At the recent WTO ministerial meeting in Doha, Qatar, WTO members called for the launch of negotiations on disciplines relating to competition, on the basis of explicit consensus on modalities to be agreed at the 5th WTO ministerial in 2003. Discussions in WTO since 1997 have revealed little support for ambitious multilateral action. Proponents of WTO antitrust disciplines currently propose an agreement that is limited to ‘core principles’ – nondiscrimination, transparency, and provisions banning ‘hard core’ cartels. We argue that an agreement along such lines will create compliance costs for developing countries while not addressing the anticompetitive behavior of firms located in foreign jurisdictions. To be unambiguously beneficial to low-income countries, any WTO antitrust disciplines should recognize the capacity constraints that prevail in these economies, make illegal collusive business practices by firms with international operations that raise prices in developing country markets, and require competition authorities in high-income countries to take action against firms located in their jurisdictions in defense of the interests of affected developing country consumers. More generally, a case is made that traditional liberalization commitments using existing WTO fora will be the most effective means of lowering prices and increasing access to an expanded variety of goods and services.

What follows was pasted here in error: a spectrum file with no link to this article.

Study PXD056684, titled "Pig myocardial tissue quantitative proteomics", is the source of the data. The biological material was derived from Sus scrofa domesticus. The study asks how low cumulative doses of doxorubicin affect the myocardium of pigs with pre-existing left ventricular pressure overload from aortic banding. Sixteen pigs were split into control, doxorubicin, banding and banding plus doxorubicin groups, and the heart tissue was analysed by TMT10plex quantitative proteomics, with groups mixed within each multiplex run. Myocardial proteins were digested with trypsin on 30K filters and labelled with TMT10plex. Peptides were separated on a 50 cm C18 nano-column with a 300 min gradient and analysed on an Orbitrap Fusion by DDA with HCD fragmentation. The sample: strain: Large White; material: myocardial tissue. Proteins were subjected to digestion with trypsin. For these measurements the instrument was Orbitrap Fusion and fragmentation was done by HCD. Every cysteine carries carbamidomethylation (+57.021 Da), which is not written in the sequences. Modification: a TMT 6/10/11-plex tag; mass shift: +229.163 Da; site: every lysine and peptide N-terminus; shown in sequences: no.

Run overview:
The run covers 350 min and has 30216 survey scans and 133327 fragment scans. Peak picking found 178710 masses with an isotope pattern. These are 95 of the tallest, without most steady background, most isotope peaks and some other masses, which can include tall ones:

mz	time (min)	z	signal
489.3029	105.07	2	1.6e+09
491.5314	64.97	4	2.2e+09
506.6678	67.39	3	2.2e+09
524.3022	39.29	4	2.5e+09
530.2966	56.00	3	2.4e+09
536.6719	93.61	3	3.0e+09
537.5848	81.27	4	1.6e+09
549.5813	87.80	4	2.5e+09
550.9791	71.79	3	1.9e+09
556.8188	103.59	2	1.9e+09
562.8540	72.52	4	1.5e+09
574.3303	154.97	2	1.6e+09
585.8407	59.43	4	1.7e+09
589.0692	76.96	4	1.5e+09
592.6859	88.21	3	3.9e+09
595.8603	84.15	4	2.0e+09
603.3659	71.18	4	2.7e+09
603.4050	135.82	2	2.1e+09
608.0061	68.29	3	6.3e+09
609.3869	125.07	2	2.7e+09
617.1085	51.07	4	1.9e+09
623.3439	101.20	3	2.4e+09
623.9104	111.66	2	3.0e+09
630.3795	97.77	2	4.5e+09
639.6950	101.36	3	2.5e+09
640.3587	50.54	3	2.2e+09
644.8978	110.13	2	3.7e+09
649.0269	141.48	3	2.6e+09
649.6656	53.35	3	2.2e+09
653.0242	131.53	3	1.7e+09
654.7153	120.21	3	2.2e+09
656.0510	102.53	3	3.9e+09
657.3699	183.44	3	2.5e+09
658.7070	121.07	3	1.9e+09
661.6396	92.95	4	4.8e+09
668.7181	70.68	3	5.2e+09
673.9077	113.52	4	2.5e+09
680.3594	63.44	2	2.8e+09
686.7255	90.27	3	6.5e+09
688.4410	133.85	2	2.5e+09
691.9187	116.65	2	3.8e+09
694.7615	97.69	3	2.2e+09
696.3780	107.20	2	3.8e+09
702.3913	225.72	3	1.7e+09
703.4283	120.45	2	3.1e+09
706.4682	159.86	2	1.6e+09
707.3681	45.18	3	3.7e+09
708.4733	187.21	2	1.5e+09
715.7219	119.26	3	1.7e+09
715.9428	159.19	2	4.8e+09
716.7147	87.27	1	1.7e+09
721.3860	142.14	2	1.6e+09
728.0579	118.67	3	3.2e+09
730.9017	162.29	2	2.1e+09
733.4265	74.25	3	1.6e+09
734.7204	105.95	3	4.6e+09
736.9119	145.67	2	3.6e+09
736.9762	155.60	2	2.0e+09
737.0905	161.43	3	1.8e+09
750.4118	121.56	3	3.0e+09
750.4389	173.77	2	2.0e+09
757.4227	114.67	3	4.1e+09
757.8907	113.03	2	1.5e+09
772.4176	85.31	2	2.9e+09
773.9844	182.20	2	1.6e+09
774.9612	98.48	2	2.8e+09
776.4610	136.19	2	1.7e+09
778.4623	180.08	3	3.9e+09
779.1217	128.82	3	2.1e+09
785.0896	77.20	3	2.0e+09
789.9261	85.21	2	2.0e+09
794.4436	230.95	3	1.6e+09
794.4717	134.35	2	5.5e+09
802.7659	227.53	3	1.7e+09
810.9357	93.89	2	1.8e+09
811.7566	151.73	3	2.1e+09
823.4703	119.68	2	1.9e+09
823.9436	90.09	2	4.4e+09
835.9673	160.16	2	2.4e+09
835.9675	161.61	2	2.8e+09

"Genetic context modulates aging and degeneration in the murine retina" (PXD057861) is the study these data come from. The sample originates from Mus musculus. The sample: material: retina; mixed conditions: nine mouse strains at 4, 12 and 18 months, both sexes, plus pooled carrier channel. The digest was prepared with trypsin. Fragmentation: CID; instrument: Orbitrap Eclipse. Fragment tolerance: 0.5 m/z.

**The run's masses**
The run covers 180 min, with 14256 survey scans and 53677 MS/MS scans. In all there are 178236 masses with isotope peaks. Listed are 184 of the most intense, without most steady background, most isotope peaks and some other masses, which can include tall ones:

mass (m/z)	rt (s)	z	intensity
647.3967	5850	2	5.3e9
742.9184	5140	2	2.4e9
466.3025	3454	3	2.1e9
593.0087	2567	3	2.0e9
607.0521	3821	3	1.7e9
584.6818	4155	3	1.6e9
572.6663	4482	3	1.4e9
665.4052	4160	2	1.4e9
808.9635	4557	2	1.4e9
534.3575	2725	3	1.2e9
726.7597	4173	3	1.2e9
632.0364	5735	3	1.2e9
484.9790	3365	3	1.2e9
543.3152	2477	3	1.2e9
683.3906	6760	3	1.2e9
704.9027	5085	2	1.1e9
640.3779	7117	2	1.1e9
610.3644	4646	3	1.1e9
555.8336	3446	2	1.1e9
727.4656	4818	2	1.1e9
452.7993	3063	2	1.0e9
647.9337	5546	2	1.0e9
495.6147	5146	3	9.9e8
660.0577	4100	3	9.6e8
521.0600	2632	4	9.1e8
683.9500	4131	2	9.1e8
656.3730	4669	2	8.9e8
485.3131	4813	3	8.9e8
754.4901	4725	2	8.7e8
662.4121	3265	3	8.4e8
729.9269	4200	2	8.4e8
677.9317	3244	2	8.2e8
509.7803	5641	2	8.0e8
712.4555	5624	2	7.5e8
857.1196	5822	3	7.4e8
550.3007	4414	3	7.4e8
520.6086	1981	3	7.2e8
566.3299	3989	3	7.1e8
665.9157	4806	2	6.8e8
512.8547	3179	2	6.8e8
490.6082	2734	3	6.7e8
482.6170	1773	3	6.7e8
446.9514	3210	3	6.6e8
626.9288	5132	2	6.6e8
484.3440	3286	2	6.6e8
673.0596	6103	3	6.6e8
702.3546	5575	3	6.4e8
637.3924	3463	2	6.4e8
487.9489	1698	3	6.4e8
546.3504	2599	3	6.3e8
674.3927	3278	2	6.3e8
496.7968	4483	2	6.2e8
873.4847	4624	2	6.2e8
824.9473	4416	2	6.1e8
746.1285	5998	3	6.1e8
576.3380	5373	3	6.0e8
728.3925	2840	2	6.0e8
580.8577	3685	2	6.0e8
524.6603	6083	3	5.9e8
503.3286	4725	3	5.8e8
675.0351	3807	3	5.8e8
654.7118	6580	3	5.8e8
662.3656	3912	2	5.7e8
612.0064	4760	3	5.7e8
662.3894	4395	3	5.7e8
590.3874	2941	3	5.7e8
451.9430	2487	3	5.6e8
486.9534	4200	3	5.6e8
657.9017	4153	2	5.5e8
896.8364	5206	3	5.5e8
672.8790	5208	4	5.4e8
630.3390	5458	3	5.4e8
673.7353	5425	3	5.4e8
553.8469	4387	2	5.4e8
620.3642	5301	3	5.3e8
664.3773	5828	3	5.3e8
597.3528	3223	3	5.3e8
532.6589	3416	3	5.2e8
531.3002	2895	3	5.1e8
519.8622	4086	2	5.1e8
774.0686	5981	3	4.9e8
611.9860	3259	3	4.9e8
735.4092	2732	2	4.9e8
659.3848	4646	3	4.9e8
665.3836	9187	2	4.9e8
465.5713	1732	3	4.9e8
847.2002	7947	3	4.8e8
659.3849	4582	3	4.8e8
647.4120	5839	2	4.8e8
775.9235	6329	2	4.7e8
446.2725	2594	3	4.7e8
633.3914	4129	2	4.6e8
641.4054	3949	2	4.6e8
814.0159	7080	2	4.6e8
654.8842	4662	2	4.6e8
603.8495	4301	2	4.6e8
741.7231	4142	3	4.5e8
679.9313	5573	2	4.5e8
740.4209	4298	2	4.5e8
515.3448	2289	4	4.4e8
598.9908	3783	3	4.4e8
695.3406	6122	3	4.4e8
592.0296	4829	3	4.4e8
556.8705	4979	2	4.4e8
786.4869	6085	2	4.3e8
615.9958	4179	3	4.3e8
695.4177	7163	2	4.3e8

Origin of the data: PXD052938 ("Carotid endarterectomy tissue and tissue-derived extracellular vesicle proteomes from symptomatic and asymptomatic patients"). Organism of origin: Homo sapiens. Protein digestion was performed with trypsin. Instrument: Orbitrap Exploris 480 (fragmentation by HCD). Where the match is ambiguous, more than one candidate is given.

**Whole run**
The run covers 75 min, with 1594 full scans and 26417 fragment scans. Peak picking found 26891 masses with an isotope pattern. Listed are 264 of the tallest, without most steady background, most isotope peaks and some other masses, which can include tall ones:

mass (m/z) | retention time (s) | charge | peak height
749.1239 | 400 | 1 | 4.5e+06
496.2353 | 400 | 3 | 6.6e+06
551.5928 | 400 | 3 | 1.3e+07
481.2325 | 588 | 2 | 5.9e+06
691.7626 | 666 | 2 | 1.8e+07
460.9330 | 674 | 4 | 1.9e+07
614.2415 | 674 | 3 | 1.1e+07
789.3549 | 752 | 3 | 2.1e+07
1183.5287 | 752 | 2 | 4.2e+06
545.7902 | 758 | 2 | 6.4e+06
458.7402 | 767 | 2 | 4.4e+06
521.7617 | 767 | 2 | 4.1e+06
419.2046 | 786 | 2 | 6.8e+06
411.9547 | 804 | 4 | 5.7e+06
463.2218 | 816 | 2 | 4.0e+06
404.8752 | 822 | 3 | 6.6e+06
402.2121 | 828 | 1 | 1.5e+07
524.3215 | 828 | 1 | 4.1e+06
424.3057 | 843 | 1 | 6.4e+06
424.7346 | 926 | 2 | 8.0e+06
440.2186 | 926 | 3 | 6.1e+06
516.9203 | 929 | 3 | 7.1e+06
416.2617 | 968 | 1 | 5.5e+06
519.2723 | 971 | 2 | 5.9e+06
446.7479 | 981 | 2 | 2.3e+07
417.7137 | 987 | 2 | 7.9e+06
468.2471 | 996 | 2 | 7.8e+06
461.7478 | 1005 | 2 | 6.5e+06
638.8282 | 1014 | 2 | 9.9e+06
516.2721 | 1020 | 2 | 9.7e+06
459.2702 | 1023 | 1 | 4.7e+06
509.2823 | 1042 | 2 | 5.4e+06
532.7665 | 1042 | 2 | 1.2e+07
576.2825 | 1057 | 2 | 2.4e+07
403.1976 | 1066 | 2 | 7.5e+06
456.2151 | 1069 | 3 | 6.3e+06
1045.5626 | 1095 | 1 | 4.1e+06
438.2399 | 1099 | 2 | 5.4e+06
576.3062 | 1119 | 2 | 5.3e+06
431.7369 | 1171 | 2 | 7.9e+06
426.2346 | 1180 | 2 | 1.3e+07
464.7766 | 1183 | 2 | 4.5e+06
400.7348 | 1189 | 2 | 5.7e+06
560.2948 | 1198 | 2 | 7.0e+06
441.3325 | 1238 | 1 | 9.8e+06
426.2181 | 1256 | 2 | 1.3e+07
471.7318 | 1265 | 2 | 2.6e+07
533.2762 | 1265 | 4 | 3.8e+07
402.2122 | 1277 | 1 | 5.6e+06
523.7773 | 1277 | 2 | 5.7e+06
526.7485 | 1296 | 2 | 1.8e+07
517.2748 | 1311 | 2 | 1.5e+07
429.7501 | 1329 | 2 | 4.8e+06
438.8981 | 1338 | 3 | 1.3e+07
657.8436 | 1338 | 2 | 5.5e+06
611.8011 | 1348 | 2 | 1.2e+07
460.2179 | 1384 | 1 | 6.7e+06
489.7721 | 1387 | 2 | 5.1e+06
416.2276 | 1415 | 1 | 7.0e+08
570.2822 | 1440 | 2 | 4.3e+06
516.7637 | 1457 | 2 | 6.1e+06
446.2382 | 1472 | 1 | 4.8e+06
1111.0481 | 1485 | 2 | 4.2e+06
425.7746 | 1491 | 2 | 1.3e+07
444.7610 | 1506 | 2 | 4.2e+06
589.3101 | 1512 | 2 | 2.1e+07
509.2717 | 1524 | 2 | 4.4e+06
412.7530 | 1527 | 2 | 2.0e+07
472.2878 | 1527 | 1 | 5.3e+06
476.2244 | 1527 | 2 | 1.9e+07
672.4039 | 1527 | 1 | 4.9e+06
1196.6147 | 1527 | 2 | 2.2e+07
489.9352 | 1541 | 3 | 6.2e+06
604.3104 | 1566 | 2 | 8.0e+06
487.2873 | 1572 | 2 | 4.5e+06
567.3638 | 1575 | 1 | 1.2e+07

Antitrust and Trade Regulation | International Trade Law | Law | Law and Economics
Center on Global Governance
Bernard Hoekman & Petros C. Mavroidis,
Economic Development, Competition Policy, and the World Trade Organization,
Journal of World Trade, Vol. 37, p. 1, 2003; World Bank Policy Research Working Paper No. 2917
Available at: https://scholarship.law.columbia.edu/faculty_scholarship/2397